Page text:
I think this would be the biggest piece of advice I could give. I have the most supportive husband and family, which made my transition easier. They literally were with me every step of the way…even removing all gluten from their kitchens! My mom is a nurse so she went with me to all my doctor appointments, would research and explain things to me, and most importantly be my shoulder to cry on when I needed it. I highly recommend having someone to go with you to doctor appointments and be able to vent to.

    Where I made a mistake was not letting my friends in about my struggle. I never wanted to burden anyone with my problems or let them know I was having a hard time. By me not opening up made them not ask and think everything was ok when it wasn’t. Friends are there for you during good times and bad, and if you let them know what’s going on you won’t have to end up making excuses on why you can’t eat out with them or why you’re sick in bed. Don’t be like me. Be open. Let people in. Chances are they want to help!

  3. Become a Label Reading Expert:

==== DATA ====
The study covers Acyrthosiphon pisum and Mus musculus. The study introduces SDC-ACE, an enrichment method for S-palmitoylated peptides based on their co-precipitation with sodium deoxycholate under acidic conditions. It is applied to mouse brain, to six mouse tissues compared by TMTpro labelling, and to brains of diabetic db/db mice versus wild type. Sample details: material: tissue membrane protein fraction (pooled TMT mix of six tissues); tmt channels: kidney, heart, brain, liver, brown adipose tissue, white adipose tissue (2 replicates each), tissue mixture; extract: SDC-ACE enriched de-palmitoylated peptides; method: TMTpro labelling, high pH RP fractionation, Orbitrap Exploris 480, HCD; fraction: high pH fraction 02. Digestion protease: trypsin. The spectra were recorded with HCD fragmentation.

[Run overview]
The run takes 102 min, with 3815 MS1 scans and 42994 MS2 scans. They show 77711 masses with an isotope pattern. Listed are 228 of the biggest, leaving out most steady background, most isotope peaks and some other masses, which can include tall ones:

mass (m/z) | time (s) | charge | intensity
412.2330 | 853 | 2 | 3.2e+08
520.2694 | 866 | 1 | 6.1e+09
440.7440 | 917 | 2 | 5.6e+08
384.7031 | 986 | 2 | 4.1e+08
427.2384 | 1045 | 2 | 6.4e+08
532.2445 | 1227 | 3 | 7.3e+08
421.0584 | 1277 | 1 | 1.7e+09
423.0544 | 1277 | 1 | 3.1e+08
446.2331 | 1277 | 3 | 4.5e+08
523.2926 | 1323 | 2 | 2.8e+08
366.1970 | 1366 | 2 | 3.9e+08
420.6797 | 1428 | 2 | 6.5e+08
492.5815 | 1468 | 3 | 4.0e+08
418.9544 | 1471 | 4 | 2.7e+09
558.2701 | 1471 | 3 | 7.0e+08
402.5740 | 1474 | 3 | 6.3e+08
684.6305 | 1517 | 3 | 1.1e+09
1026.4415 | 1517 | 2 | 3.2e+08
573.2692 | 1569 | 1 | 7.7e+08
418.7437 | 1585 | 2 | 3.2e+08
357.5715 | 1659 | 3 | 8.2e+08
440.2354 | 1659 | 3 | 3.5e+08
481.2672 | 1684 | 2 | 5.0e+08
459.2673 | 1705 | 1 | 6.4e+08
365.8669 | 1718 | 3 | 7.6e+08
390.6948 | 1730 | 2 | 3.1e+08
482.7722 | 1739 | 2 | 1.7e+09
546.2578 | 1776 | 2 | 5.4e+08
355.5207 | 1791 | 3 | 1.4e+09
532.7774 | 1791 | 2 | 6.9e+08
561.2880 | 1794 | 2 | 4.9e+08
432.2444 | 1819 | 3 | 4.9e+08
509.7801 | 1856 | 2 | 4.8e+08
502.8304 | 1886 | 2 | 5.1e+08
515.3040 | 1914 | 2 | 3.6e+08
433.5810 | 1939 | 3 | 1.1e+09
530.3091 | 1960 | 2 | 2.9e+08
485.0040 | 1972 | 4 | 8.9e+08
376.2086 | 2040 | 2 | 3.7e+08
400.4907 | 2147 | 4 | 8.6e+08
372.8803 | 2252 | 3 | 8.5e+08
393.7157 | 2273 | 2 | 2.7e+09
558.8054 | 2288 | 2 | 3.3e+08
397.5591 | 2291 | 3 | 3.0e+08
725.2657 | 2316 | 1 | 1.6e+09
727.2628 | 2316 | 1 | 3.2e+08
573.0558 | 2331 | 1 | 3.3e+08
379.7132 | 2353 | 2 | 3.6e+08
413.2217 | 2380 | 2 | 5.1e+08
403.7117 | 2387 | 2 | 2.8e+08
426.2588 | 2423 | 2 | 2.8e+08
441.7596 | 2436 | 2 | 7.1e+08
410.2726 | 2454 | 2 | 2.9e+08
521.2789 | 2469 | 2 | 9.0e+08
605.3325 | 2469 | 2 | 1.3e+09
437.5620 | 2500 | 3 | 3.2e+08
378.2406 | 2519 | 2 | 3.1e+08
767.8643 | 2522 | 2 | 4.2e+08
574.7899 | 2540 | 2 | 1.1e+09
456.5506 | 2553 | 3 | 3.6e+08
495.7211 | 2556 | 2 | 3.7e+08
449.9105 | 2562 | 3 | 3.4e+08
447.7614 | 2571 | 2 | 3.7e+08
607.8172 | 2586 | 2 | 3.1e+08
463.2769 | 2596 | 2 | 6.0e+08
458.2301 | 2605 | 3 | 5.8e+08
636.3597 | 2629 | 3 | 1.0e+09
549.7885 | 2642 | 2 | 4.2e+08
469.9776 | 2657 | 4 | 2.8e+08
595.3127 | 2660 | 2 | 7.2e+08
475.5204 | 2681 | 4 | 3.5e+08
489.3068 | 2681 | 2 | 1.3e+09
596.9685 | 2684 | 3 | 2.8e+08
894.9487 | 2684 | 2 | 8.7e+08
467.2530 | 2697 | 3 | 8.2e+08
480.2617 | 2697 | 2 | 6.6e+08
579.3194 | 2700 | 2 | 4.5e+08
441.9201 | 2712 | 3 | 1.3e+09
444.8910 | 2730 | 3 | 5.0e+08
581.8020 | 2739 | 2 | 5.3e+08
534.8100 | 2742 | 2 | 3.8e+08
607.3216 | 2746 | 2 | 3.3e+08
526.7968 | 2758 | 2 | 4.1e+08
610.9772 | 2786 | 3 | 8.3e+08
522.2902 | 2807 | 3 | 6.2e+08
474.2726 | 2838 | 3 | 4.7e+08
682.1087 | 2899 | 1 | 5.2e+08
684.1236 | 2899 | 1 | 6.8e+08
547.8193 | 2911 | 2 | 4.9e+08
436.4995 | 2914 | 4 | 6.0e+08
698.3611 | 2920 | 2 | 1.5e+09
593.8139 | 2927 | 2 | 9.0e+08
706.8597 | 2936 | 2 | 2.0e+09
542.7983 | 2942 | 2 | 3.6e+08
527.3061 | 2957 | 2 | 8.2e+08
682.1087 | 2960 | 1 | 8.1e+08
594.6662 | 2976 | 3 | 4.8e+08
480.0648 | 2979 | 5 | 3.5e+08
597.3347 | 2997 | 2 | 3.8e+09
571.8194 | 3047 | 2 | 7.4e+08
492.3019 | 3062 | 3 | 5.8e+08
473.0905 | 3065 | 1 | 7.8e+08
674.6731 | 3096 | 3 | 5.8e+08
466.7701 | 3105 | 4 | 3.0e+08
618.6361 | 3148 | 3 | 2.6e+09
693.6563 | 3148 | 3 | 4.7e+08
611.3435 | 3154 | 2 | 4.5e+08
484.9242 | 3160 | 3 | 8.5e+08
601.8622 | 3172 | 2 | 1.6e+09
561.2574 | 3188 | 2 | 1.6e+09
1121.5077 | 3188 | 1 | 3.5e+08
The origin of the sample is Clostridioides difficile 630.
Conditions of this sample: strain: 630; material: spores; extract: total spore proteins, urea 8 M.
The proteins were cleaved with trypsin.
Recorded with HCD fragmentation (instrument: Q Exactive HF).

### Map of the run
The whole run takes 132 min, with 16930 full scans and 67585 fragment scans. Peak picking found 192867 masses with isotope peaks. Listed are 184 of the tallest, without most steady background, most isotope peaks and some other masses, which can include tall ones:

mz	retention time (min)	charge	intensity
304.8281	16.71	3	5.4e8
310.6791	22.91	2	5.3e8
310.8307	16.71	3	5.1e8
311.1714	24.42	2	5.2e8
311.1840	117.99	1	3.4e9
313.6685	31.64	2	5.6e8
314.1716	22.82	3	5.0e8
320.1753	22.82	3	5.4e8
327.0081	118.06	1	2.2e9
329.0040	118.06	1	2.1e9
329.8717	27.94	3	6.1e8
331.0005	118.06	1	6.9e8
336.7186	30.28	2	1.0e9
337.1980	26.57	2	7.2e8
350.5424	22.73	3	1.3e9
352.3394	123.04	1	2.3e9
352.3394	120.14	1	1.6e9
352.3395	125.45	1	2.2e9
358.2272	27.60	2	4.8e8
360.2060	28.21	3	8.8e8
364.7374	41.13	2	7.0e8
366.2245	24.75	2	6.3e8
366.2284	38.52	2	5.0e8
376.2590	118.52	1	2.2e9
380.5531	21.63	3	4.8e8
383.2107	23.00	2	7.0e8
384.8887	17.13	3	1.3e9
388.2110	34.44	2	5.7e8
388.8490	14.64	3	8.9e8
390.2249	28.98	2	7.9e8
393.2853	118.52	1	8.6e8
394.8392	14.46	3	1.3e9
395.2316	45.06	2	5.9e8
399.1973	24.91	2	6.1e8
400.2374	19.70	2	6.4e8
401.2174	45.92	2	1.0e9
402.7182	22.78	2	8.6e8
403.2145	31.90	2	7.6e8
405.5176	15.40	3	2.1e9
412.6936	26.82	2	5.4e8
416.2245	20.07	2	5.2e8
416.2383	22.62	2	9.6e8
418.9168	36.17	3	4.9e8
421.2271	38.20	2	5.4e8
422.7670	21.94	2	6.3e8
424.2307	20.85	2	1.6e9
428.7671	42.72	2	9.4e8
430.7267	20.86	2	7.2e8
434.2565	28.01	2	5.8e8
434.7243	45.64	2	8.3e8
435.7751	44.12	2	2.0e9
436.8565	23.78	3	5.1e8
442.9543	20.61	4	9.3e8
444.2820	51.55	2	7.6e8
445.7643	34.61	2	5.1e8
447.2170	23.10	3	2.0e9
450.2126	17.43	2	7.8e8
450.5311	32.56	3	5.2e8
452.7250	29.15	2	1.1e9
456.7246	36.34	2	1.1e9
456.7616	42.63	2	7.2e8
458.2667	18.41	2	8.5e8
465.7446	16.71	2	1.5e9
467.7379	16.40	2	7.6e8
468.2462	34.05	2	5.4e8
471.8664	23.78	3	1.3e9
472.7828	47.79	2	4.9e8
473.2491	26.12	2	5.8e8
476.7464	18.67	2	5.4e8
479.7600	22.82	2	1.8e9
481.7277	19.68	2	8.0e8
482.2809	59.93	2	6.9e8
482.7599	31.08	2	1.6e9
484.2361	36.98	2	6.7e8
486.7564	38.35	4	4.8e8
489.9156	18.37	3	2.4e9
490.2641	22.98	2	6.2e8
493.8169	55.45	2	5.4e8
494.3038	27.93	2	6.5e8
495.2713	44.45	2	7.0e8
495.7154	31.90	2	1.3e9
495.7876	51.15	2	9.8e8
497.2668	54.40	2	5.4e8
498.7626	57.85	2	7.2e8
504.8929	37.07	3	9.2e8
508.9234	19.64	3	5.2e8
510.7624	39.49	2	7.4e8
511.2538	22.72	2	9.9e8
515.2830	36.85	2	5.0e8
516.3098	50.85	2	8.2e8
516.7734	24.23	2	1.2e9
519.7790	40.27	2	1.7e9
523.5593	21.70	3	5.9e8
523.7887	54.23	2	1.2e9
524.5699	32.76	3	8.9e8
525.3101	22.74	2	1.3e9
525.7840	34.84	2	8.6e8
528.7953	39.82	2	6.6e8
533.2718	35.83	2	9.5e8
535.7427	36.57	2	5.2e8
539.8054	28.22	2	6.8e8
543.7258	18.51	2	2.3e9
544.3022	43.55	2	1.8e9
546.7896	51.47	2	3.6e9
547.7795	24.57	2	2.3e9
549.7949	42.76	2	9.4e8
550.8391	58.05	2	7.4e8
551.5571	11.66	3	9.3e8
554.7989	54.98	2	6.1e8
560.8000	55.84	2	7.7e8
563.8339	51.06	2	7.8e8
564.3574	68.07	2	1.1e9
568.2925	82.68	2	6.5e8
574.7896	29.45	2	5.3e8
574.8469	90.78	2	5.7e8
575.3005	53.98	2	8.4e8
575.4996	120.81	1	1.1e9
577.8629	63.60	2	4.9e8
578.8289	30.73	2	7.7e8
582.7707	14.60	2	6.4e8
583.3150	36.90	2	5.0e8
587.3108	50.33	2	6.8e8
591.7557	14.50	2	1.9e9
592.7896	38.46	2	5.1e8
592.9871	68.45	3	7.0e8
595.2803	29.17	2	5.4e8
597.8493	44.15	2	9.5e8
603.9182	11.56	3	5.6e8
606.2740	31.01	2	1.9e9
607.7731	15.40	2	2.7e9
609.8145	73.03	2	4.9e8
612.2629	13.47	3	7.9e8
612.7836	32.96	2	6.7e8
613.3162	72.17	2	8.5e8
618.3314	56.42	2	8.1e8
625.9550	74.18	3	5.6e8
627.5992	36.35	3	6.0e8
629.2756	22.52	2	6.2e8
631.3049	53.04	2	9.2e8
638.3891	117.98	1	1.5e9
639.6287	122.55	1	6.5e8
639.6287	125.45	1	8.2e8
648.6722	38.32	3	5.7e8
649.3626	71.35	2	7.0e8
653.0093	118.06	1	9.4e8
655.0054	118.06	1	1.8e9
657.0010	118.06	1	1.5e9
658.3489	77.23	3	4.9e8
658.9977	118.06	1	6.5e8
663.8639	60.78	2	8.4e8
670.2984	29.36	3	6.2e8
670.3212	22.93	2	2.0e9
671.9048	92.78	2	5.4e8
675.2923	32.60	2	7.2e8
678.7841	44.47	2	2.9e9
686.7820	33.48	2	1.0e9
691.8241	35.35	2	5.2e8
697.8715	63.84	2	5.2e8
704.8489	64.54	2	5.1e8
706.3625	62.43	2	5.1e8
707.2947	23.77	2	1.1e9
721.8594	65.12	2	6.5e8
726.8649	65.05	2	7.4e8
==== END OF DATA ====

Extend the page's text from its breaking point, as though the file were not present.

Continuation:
The first few months I went gluten free, grocery shopping was such an ordeal… I mean hours! Reading every label and figuring out what to buy. One time I felt sick and retraced everything I ate and apparently I accidentally bought sugar free honey which contains malt! So I learned my lesson to read labels and never did that again… I learned, moved on and kept breathing (see #1).

    It will get easier and you’ll become very aware of what to buy. Even if something previously was gluten free, don’t just assume it still is…turn it over and read it! Now I have a rule. I only buy whole foods (fresh fruit, vegetables, chicken, fish, etc…) or items that are certified gluten free.

  4. Start Cooking:

    My celiac journey has brought out the inner cook in me and I love it! People often think gluten free food tastes gross…well no, bad food tastes gross! And yes, there are some packaged gluten free foods I’ve tasted that aren’t great… so why not make my own!

    So… start cooking! I share some of my favorite recipes with you that I eat…let’s cook together!

  5. Don’t Be Embarrassed to BYOF!: